It’s all about you. “We keep doing this because she really loves it.” At the end of the show, when the kids are maniacal with hunger or exhaustion, tearing off the butt-ugly $1200 dresses that will take their parents two years to pay for, all the moms and dads say that. But it’s not true. You keep coming back because you don’t have a life! You’re sick, or bored, or you don’t want to make dinner, or fold laundry, or pay the bills, or face reality! You keep coming back for a chance to sit in a room with your own child, or at least I do! I’ll keep doing this because this show gives me a piercing view of my own shit while reminding me that if I’m not careful I could be a much worse parent than I am.

I’ll be back because this show is about me.

“Mom, do you see now why I watch this show?”

“Yes, I do, honey. I’m afraid I really do.”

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i stop for brakes

August 20th, 2010    -    3 Comments

There was a little article in the paper about a week ago that broke my heart. My heart breaks a lot, and you might be surprised what will do it. This was a piece that topped the news for less than a day.

“Driver error caused Toyota’s ‘runaway’ cars.” That was the indisputable conclusion from the government’s initial probe into the unintended acceleration scare that convulsed the country and crippled the company earlier this year.

If there wasn’t some mysterious electronic flaw, what caused all those incident reports that triggered the massive recalls and indignant congressional investigations? Sixty percent of the time, the report showed, cars kept going because there was a complete absence of braking. In another 25 percent of cases, brakes were only partially applied. We can deduce that the cars kept going because drivers kept pressing the accelerators.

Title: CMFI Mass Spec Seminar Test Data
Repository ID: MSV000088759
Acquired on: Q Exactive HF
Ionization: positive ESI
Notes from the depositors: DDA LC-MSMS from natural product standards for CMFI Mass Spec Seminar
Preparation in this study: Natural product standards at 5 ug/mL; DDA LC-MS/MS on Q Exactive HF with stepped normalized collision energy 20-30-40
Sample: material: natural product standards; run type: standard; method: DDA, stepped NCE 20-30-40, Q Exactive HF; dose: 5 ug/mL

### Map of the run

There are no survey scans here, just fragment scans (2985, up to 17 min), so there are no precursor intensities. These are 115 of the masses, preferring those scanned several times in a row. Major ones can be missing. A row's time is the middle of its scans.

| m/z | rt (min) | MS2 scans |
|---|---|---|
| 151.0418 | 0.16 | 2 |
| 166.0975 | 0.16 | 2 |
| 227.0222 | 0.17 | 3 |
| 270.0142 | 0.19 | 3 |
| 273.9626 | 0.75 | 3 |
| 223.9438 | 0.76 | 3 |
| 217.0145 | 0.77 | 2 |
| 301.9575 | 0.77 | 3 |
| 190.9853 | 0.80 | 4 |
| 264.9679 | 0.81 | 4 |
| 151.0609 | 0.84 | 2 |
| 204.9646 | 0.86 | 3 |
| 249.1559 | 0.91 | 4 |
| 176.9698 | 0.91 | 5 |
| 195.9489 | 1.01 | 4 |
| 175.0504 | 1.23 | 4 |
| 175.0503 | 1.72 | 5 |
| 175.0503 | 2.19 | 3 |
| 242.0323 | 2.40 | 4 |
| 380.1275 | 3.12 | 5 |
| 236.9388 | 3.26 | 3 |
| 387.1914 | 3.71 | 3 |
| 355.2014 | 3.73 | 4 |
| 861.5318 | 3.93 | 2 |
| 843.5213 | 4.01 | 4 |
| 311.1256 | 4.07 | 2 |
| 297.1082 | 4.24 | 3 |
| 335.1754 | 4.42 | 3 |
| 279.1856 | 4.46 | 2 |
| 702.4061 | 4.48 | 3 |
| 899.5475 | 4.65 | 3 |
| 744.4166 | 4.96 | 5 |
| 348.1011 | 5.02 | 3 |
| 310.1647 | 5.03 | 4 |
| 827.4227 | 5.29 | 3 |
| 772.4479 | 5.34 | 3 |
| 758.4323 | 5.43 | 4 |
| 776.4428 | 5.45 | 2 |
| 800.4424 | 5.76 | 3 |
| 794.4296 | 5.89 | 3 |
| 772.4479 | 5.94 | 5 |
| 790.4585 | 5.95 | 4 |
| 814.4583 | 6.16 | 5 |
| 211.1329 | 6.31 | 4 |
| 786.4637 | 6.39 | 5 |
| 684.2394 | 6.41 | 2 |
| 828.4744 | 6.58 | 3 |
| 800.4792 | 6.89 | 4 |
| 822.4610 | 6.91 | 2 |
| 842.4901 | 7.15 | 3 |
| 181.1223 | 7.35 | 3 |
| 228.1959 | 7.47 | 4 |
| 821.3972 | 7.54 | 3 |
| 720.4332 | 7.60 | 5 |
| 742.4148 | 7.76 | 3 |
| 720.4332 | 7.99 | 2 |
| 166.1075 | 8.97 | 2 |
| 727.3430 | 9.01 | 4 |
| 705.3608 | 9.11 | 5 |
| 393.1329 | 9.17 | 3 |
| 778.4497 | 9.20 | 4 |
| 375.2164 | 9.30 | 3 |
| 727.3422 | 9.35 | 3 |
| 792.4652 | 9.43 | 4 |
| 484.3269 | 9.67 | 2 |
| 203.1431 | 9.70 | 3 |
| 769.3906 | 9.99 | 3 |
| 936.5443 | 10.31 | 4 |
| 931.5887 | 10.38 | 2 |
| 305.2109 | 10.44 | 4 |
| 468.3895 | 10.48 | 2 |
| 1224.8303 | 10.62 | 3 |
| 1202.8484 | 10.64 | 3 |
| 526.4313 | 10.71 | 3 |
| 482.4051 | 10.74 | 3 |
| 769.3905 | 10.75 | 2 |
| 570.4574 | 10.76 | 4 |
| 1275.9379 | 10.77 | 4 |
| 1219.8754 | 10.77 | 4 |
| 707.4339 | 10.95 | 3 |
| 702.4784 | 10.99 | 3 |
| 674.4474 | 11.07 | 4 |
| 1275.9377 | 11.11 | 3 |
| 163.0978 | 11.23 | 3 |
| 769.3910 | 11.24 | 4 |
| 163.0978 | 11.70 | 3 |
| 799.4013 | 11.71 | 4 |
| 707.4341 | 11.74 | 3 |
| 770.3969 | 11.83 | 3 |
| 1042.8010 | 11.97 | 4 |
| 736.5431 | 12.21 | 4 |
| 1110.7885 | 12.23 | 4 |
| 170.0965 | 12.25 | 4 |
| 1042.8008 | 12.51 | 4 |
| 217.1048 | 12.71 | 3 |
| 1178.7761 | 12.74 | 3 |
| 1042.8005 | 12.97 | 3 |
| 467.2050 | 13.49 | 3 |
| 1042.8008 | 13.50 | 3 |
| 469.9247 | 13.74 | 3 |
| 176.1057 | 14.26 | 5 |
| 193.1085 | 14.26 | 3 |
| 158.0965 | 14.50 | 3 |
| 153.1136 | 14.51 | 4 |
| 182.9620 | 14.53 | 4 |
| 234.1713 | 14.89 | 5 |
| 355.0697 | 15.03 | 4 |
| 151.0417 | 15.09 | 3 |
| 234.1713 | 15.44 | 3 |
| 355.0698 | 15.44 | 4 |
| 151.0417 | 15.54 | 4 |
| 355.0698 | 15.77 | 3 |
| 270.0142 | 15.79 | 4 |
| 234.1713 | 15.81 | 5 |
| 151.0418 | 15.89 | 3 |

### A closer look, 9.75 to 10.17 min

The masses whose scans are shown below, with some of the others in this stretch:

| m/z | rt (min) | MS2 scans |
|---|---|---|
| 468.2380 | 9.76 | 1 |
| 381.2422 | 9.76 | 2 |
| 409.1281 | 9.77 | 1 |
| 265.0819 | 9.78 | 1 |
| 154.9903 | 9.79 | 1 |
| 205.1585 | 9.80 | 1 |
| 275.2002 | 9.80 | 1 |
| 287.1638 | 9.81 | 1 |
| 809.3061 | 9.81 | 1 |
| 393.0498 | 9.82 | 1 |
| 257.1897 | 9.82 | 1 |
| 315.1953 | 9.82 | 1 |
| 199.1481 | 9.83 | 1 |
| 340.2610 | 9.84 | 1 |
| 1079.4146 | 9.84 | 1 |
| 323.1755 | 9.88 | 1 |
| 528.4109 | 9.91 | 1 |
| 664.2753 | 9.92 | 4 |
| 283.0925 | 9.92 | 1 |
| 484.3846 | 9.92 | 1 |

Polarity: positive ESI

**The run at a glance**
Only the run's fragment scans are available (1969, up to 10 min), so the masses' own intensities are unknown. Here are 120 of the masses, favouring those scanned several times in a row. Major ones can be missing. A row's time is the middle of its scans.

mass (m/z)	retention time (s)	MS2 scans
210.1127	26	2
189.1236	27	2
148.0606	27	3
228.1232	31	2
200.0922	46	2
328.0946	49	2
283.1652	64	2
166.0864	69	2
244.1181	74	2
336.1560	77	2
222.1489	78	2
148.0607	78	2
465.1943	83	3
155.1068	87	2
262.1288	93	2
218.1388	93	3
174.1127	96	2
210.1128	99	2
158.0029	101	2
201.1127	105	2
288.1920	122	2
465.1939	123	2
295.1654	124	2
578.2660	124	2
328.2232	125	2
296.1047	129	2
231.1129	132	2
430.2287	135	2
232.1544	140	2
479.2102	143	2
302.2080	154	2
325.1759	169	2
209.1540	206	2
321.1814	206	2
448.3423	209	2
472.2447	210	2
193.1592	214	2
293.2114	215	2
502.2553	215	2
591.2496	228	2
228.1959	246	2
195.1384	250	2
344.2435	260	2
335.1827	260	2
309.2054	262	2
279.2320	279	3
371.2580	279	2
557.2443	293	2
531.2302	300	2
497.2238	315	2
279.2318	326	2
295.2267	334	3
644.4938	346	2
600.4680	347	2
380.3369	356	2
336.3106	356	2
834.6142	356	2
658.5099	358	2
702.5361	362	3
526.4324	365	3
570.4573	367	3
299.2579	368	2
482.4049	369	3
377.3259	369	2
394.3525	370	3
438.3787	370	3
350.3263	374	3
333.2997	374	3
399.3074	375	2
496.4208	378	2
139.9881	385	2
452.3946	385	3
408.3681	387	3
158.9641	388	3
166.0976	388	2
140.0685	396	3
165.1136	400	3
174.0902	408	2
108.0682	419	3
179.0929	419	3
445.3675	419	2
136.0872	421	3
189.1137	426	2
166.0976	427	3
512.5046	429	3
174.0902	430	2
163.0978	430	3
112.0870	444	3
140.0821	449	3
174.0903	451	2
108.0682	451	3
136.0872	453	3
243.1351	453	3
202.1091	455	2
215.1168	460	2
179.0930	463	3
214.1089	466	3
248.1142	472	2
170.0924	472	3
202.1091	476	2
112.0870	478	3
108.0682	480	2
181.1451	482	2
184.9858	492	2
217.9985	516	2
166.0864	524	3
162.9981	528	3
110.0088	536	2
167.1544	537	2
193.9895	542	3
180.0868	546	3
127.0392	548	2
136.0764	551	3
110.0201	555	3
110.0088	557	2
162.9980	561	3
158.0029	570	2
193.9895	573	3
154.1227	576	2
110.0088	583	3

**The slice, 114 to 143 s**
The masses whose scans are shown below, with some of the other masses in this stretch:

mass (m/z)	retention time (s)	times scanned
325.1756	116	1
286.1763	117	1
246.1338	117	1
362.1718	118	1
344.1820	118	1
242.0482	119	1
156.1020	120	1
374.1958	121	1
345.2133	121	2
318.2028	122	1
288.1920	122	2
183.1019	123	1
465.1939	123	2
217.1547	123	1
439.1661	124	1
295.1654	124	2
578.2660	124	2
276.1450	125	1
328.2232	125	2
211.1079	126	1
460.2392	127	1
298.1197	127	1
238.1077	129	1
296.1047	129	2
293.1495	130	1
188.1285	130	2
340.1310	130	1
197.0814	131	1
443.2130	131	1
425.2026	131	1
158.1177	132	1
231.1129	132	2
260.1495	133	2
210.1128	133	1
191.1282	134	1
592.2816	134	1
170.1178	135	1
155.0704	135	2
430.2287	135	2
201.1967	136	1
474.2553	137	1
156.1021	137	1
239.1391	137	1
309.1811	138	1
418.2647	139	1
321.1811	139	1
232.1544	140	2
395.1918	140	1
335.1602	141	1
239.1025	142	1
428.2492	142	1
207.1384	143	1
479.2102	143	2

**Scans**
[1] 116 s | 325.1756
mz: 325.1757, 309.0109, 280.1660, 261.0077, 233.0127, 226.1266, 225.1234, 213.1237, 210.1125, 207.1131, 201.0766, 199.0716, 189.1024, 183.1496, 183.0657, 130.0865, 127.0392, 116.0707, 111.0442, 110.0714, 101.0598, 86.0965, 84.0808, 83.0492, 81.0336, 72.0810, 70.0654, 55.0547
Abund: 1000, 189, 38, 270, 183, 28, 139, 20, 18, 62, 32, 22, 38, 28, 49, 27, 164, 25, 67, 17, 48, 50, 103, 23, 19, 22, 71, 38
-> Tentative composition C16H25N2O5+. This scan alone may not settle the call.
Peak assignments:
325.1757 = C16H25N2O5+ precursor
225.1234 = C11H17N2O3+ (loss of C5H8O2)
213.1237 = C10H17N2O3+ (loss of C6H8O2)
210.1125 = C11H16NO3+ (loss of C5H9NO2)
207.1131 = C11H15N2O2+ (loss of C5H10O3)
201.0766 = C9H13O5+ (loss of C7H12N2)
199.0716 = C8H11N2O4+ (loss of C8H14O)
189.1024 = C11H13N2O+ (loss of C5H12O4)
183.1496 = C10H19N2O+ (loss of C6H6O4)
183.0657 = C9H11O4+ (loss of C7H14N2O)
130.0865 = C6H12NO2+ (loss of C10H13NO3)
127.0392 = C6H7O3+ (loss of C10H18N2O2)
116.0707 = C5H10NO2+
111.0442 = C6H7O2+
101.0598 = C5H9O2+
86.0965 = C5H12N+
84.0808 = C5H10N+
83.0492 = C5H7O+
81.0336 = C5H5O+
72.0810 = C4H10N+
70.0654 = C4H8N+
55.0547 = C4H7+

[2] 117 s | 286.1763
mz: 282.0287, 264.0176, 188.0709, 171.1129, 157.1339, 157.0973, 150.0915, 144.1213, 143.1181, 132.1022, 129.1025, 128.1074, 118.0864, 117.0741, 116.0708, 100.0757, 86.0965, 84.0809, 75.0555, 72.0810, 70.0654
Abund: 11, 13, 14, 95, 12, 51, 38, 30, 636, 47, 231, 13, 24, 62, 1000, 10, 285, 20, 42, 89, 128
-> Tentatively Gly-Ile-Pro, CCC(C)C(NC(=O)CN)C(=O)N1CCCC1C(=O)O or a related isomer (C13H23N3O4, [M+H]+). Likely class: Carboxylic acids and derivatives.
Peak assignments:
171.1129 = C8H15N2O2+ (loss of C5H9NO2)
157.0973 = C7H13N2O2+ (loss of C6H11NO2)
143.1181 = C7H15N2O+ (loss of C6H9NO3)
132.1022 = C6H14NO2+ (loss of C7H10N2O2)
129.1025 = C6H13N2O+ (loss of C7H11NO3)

Does that make you want to stop for a minute?

I’m on a roll! Read the rest of this rant and comment at The Smartly LA.

The altar where I pray

March 30th, 2009    -    21 Comments

I do not pray at this altar, where every security is an insecurity, every gain is a loss, givers are takers and enough is never enough.

I do not pray at this altar, gasping for 15 seconds of helium, inflating my ambition into giddy dizziness until it falls as sure as gravity to a distant, forgotten echo.

I do not pray at this altar, a sucker’s bet that masks life’s own majesty with a huckster’s exploitation, hides authentic wisdom with wishful delusion, and undermines trust with fear.

I do not pray at this altar, vesting faith in a celestial heaven, a future judgment to save myself from a hell of my own making.

I do not pray at this altar, to the relic of a stone replica, a lifeless imitation of the truth.

I pray at this altar, to be free of the stain of resentment, the residue of anger, the stubborn scrub of ego’s baked-on bias, and to shine in the clear rinse of awareness, because there is only one place to bring love to this life, and somebody’s got to do it.


Where do you pray?